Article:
Philosophical Ties That Bind Practice: The Case of Creativity
By James R Bailey, Cameron M. Ford & Jonathan D. Raelin
The Journal of Management Inquiry – 2008
This article examines how philosophical assumptions of practice can thwart the conception, adoption, and implementation of critical actions such as creativity. Delineating positivism and interpretivism, it is argued that the former treats the world as an objective system that can be studied through scientific methods, whereas the latter conceptualizes the world as an ambiguous social construction that cannot be readily apprehended via standard empirical inquiry. This distinction is not drawn to aim another invective against positivist science but to connect it to scientific realism and scientific instrumentalism, revealing iterative mutuality. With the cultural value afforded positivism and the formal training delivered in professional schools, practitioners largely adhere to positivist assumptions. Therefore, after identifying and briefly reviewing the creativity literature as it relates to organizational change and innovation, three contrasts are drawn to illustrate how underlying assump- tions prevent practices necessary for effective introduction of creative ideas and actions.
Fostering Emotional and Social Intelligence in Organizations
By Craig R. Seal, Richard E. Boyatzis & James R Bailey
Organizational Management Journal – 2006
This paper integrates diverse research to provide a theoretical model of the process whereby emotional and social intelligence (ESI) is fostered in organizations. The purpose of this paper is to provide: (1) an overview of the theory of ESI, including the historical contributions and current conceptualizations; (2) the impact of ESI on performance, including the research evidence and examples of organizations using ESI; (3) developing ESI competencies and a model for desirable, sustainable change; and (4) a call to action for education and management, including guidelines for fostering ESI in organizations. Unlike general intelligence or personality, the key assumption and rationale for the current paper is that ESI can be developed. Increasing ESI competences through the learning process can guide program design, implementation, and measurement for scholars and practitioners. Research has demonstrated that ESI competencies may be developed through a process of desirable, sustainable change called Intentional Change Theory (ICT).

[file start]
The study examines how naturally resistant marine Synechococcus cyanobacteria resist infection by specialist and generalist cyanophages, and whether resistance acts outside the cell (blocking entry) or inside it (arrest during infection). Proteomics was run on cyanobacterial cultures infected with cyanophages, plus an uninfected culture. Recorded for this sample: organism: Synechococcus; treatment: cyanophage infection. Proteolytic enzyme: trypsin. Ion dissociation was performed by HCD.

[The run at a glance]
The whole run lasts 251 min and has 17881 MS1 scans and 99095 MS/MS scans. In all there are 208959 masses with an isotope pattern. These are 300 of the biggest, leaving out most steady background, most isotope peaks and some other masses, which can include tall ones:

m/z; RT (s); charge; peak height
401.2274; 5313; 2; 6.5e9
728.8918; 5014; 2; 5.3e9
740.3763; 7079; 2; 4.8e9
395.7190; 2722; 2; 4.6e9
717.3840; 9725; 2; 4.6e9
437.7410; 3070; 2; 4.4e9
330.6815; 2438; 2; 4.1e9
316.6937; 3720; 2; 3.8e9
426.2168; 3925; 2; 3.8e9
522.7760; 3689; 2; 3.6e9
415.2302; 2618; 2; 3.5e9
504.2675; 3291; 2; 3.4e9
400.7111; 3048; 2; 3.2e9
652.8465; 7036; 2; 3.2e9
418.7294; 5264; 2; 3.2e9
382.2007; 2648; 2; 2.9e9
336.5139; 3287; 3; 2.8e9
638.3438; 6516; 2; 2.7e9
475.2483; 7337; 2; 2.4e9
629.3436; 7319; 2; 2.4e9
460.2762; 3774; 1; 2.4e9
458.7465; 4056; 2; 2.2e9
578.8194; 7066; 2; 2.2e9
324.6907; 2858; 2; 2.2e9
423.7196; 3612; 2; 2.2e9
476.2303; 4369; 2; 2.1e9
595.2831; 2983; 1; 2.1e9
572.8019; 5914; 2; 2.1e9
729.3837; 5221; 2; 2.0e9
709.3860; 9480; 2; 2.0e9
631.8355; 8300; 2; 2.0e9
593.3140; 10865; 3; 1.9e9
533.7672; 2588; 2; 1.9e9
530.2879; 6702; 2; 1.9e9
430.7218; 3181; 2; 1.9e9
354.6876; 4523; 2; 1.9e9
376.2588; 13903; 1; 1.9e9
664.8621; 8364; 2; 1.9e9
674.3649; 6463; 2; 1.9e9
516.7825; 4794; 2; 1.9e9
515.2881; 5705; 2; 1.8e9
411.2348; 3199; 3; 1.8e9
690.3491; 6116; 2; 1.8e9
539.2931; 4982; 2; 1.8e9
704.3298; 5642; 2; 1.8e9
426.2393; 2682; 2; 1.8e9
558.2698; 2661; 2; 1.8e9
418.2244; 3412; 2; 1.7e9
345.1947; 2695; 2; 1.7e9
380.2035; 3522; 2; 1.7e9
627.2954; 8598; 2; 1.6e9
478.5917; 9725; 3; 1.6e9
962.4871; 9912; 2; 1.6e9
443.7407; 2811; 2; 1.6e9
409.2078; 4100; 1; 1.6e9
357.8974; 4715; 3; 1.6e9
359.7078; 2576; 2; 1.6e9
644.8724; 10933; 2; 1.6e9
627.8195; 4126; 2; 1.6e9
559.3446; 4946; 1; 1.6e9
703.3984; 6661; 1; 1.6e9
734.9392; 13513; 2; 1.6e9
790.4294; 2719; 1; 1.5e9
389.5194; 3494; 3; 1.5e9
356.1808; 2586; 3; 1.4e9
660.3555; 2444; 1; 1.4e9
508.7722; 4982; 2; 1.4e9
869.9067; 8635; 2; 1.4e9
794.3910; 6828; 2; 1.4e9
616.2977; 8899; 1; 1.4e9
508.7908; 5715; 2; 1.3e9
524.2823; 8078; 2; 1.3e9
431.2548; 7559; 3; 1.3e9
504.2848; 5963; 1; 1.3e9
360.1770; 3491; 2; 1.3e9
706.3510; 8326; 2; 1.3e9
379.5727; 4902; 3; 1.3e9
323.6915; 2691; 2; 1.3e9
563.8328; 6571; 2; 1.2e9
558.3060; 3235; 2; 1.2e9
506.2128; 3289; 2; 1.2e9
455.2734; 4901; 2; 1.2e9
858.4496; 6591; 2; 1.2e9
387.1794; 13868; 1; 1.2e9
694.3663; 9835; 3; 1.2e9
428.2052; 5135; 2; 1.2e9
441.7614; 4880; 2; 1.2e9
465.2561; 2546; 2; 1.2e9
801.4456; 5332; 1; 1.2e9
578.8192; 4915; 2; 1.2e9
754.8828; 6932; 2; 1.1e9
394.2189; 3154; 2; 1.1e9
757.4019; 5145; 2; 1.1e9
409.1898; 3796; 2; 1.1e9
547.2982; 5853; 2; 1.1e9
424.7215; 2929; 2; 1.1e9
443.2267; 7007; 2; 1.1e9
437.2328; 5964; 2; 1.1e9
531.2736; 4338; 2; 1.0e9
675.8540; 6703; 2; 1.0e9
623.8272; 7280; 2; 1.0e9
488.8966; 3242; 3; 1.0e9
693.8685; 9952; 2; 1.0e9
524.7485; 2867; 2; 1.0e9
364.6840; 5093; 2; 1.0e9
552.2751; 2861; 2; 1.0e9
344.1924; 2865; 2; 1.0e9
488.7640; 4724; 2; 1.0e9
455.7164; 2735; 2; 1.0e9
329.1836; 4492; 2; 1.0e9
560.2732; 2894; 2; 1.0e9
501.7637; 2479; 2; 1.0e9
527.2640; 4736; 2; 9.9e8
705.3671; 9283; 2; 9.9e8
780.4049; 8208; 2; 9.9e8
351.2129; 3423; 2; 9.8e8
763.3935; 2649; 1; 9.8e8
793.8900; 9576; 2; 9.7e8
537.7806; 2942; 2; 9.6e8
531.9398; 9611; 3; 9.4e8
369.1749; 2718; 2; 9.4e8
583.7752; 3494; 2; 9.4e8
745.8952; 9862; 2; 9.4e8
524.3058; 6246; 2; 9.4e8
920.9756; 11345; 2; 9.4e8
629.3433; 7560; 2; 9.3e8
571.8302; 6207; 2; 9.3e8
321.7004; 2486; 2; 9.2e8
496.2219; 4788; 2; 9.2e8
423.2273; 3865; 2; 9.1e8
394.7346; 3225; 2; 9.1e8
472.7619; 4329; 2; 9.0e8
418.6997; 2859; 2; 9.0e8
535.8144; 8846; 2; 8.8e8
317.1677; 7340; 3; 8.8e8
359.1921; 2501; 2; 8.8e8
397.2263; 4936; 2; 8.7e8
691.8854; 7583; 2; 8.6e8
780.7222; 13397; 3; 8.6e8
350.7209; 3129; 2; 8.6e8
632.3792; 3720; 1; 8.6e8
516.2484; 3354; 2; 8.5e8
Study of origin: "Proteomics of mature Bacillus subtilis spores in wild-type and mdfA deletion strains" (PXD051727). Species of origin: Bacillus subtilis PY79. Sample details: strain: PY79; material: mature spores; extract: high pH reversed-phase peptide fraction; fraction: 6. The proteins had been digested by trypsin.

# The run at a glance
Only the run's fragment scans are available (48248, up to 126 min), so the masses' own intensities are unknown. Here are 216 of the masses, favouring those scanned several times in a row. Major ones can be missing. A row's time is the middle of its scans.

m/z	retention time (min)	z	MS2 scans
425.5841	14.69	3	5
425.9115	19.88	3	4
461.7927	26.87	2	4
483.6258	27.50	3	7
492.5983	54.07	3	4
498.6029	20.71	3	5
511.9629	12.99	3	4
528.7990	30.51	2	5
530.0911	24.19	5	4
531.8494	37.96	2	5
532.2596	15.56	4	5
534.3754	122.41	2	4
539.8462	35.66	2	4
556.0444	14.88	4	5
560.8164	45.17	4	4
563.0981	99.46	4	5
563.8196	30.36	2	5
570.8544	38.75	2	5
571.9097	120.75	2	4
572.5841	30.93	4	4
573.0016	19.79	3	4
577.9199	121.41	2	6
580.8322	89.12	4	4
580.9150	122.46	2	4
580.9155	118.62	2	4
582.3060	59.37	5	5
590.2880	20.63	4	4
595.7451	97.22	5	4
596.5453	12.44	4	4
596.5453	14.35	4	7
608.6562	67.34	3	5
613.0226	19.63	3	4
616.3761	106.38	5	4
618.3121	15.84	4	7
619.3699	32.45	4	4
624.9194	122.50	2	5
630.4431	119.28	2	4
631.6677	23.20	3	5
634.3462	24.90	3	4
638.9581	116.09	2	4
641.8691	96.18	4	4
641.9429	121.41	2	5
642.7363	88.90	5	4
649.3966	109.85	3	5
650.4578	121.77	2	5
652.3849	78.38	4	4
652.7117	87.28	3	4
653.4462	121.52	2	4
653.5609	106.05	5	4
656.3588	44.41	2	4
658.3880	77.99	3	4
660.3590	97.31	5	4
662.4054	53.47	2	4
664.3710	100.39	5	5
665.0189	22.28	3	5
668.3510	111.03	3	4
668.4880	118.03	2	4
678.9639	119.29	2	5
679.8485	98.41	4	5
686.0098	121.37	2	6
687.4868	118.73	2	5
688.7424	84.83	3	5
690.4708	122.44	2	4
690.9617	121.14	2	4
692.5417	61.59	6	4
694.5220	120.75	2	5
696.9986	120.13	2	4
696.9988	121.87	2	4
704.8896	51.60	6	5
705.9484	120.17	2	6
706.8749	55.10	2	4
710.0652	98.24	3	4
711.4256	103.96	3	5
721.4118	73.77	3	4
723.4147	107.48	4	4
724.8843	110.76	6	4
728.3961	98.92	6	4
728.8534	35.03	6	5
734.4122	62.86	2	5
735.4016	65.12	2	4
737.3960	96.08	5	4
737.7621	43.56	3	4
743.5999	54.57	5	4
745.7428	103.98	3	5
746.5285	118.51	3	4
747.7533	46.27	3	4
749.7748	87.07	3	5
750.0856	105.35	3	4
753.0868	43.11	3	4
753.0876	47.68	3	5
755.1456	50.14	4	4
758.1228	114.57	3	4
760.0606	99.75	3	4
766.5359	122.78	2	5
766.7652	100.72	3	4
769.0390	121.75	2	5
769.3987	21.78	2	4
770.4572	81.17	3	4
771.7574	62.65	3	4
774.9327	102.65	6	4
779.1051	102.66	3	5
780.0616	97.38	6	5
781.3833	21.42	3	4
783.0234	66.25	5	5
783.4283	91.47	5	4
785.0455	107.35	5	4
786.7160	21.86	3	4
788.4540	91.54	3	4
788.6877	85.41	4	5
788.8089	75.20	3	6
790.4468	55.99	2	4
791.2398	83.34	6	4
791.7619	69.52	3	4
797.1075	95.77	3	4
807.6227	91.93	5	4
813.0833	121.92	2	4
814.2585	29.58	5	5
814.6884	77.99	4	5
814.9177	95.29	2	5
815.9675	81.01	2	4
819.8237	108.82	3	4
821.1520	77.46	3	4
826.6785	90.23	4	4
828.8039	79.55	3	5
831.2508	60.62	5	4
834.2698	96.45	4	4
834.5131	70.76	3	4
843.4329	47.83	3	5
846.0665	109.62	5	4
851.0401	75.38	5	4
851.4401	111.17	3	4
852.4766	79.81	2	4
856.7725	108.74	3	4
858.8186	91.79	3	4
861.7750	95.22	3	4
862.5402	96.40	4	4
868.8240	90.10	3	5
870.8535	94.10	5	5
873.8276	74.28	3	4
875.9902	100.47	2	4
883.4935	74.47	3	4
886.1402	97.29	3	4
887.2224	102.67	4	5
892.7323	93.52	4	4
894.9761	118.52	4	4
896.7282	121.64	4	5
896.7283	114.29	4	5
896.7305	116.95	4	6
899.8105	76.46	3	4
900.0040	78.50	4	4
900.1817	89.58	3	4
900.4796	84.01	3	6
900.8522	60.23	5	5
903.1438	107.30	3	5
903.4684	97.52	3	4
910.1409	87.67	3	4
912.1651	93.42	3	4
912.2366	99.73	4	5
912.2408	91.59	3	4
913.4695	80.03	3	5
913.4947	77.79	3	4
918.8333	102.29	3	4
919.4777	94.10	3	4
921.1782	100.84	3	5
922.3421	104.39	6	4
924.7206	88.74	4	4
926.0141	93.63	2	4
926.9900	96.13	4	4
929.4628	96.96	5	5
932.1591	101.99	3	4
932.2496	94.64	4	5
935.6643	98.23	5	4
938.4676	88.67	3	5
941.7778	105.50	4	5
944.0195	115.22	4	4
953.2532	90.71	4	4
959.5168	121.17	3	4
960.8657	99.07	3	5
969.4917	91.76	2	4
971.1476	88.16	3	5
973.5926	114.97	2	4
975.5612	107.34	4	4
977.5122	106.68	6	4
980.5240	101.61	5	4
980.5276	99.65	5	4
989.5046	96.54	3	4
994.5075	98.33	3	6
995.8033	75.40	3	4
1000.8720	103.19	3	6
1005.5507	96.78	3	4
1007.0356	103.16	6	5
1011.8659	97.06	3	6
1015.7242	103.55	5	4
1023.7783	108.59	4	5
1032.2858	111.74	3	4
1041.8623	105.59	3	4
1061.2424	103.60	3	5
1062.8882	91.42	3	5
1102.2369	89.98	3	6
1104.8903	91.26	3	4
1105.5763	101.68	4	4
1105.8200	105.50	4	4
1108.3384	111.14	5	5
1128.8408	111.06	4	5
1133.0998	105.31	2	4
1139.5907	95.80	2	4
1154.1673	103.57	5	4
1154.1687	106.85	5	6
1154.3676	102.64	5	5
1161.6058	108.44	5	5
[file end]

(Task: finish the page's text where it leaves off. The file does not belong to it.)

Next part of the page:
Teaching With and Through Teams: Student-Written, Instructor-Facilitated Case Writing and the Signatory Code
The Relative Contribution of Emotional Competence and Cognitive Ability to Individual and Team Performance